Why Your Health in Numbers Really Matters

Why Your Health in Numbers Really Matters

Mackenzie Thompson

by Mackenzie Thompson

Life Saver, AMC

posted on Dec 21, 2014, at 9:49 pm


THERE ARE SEVERAL WAYS TO STAY HEALTHY, but often people neglect one of the most vital aspects of a healthy heart: keeping your numbers in check. Doctors and other medical professionals often stress your health in numbers, but why do these numbers matter? According to WebMD, monitoring your blood pressure, cholesterol and waist size are the three most important steps to optimal heart health.

In an effort to help you understand and implement these numbers, here’s some information on why they are always discussed.

1.Blood Pressure

A normal blood pressure should be below 120/80.

What exactly does 120/80 and other various combinations mean? Your systolic pressure, or the first number, measures the pressure of blood against artery walls when the heart is at maximum squeeze, while the second number, or diastolic pressure measures pressure when the heart is relaxed. Both of these numbers matter because hypertension, or high blood pressure, is one of the biggest risk factors for coronary heart disease (CHD)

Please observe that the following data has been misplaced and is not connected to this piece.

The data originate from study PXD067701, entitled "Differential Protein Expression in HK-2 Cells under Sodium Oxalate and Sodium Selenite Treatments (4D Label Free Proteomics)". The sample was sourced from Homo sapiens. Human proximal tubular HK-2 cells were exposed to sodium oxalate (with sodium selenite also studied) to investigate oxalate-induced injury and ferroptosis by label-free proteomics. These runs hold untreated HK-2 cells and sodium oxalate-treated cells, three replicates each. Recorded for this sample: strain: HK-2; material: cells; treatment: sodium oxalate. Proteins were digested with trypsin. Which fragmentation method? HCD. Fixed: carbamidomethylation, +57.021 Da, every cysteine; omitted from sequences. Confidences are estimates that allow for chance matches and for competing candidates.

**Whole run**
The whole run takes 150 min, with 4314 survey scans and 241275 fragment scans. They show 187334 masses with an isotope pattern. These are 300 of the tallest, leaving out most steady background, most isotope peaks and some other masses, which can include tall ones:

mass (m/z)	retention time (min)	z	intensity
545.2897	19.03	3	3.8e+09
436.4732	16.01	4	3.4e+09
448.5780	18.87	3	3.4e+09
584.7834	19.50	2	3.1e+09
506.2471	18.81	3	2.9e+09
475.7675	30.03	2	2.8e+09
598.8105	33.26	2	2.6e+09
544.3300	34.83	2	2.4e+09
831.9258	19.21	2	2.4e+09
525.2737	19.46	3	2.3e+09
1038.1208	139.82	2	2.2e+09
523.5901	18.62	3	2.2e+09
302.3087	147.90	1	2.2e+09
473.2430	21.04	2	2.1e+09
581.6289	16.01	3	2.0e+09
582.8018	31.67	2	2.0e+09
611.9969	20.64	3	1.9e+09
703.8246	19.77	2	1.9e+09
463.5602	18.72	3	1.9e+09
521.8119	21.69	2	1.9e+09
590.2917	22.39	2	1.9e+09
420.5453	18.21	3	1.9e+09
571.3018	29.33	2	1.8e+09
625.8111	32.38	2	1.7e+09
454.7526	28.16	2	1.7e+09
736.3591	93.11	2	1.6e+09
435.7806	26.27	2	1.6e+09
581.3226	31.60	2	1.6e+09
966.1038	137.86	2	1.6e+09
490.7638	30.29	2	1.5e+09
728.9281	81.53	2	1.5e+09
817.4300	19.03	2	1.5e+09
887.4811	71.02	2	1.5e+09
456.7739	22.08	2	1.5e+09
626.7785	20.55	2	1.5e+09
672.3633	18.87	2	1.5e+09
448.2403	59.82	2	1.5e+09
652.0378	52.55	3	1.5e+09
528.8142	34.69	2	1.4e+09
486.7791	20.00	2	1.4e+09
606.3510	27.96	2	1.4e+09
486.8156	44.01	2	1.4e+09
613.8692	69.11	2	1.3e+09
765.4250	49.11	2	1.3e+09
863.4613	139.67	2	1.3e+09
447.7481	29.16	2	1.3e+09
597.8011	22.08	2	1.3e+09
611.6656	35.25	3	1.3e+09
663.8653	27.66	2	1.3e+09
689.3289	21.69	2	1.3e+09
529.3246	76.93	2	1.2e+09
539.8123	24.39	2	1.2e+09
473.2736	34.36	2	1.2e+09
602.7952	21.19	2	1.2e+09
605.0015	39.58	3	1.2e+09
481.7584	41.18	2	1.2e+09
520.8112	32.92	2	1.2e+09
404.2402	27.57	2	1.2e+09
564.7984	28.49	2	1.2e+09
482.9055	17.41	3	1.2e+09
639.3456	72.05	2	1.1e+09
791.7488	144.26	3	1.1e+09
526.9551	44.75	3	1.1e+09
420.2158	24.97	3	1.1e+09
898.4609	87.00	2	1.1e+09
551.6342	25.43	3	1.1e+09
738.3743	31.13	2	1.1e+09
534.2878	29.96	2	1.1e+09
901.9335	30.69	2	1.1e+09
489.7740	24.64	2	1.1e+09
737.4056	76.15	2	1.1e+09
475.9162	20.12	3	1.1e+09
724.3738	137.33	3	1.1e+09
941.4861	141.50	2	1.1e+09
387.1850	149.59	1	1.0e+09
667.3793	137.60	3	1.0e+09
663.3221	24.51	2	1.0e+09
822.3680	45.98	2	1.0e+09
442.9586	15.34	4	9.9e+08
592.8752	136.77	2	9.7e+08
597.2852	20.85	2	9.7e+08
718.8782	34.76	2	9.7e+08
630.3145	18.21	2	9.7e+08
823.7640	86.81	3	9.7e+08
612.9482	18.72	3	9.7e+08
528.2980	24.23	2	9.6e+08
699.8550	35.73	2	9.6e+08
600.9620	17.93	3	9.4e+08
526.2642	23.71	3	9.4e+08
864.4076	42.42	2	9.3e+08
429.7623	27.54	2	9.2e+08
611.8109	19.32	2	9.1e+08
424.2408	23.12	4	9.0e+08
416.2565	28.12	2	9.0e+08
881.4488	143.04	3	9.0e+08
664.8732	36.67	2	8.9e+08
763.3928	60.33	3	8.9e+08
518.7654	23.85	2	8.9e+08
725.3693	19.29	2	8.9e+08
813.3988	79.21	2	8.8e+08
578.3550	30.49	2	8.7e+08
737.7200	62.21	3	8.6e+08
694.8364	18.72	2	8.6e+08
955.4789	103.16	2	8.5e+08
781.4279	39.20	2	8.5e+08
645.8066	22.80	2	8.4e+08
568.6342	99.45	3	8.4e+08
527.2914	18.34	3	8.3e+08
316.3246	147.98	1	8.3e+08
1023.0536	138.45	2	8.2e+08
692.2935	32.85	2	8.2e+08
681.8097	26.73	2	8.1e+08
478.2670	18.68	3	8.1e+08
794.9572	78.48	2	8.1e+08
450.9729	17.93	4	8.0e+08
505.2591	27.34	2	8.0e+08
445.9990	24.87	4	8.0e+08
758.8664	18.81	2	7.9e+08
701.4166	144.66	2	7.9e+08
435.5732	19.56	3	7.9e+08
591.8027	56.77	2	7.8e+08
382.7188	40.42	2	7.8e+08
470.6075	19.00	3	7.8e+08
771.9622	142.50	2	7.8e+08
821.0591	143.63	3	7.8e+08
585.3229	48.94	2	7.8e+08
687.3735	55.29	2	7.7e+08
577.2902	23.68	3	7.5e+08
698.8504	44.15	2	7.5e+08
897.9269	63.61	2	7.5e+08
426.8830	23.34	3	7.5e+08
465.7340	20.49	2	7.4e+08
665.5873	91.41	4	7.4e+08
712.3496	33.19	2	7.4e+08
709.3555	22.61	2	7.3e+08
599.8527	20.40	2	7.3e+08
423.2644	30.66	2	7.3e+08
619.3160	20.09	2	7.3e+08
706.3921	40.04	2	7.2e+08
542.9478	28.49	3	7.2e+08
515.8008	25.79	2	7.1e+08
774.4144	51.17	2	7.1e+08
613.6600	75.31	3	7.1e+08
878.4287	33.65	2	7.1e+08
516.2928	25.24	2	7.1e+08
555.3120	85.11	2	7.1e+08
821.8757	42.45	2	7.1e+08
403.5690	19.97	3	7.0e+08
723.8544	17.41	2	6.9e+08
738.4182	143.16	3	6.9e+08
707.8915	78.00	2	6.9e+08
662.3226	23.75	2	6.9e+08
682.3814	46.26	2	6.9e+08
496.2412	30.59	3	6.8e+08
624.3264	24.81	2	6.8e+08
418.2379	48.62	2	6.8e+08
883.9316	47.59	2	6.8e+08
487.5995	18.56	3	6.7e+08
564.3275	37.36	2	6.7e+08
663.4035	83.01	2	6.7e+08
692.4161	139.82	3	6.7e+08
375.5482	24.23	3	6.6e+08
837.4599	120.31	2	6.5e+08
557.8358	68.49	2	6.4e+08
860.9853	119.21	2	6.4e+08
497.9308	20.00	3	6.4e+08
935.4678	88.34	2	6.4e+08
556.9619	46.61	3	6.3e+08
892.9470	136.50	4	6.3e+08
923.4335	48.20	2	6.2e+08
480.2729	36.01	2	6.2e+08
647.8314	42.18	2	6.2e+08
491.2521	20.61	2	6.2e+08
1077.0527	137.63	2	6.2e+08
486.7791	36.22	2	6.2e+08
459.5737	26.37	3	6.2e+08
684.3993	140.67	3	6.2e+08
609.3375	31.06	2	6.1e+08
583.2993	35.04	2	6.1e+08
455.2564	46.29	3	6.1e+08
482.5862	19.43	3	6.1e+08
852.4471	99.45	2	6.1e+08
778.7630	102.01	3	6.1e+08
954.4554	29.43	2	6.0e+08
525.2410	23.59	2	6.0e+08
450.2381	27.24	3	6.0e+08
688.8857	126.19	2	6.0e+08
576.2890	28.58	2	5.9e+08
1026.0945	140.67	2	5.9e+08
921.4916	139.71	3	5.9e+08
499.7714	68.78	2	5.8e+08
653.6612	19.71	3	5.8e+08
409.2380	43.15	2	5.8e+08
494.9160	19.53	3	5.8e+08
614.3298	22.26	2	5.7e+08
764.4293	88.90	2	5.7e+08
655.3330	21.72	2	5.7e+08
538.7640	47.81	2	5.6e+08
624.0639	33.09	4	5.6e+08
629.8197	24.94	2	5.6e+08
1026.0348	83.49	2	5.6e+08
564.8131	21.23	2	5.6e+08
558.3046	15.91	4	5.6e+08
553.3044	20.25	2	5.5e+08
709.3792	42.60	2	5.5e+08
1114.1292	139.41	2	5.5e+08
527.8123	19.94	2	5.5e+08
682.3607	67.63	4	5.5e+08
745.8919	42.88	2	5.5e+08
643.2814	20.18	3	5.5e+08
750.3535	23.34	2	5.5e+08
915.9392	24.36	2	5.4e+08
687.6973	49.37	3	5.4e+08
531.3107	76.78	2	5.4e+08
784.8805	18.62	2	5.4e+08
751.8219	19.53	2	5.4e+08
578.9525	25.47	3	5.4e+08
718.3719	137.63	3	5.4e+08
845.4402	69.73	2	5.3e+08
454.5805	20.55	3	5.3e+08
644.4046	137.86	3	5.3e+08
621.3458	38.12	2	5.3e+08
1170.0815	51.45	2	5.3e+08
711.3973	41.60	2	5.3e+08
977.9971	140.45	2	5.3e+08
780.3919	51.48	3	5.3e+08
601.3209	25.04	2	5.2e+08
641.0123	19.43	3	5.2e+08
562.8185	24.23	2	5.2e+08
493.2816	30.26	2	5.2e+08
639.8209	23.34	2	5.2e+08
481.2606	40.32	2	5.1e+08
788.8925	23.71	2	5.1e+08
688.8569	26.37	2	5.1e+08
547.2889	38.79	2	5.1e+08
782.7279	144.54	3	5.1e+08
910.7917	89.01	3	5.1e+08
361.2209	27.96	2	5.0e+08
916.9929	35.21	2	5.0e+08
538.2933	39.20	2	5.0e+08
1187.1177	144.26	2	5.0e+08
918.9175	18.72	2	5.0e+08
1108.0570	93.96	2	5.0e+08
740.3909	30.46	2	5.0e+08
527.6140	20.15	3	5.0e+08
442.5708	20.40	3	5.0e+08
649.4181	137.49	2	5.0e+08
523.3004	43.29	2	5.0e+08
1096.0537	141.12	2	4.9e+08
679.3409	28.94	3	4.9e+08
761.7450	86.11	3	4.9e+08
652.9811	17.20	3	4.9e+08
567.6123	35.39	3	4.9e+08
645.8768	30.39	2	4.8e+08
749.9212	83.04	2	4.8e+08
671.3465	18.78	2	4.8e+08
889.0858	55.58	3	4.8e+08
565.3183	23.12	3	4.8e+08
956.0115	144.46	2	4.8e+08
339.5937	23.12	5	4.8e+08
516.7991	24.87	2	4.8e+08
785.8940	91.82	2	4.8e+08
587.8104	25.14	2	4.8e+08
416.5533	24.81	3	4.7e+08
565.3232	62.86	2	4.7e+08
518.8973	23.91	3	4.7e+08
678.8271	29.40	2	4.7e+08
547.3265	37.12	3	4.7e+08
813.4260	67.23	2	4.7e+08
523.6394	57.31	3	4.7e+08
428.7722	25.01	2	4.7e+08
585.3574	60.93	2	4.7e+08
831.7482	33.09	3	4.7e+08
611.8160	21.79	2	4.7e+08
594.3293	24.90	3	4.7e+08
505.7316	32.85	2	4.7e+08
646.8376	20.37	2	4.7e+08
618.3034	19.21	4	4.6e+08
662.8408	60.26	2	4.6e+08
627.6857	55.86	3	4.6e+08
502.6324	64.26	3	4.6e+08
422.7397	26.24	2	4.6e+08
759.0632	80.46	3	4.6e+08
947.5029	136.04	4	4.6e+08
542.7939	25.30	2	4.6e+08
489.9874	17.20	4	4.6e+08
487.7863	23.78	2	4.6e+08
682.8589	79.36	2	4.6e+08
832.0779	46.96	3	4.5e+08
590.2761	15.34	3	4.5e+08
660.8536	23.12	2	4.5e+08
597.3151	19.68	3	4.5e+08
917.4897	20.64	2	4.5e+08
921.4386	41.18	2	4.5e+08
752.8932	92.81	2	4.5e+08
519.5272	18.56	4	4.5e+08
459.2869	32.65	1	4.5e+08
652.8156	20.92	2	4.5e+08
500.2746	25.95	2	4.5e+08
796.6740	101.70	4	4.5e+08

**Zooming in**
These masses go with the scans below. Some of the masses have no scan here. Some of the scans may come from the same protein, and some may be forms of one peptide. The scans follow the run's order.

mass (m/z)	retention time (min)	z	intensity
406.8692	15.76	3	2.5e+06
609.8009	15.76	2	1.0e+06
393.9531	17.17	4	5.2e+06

Your blood pressure can be high even when you feel completely fine, which is why it is so crucial to monitor. Fortunately, getting your blood pressure checked is simple and pain-free. You can get it checked at places like pharmacies, shopping malls, and medical centers. You can even purchase a blood pressure cuff that you can use to check yourself at home. Those who lower their blood pressure can see a reduction in risk for cardiac events and stroke.


Your total cholesterol should be 200 mg/dLor lower.

We’ve all heard about good and bad cholesterol, but what exactly is the difference and significance? When medical professionals refer to high cholesterol, they are often talking about too much bad cholesterol, or LDL, circulating in the blood. This LDL slowly builds up within the inner walls of your arteries, creating thick deposits called plaque. Plaque restricts blood flow in the arteries, and if a blood clot gets caught in it, a heart attack or stroke can be the unfortunate outcome.

Some foods with the highest bad cholesterol (LDL) include foods high in saturated fats, such as fried foods, bacon, butter, fatty meats and high fat dairy products.

3. Waist size

For men, a healthy waist size is less than 40 and for women, it is less than 35.

According to WebMD, monitoring your waist can be a clue to risk for serious chronic diseases, including diabetes, high blood pressure, high cholesterol, and heart disease. A smaller waist size may reduce these risk factors. Plus, measuring waist size is easy! At home, you can measure with a tape measure around your belly button. If your circumference is higher than recommended, talk to your doctor about losing weight and lifestyle changes you can make to get healthy.

So, what are some ways you’ve kept a healthy heart this year?

About Mackenzie

Mackenzie is a lover of world travel, photography, design, style and Chinese cooking. She is passionate about working towards a purpose, recently graduated from Indiana University with a degree in Media and Marketing, and is currently residing in Manhattan.

Contact Mackenzie at mackenzie.thompson@advmedcert.com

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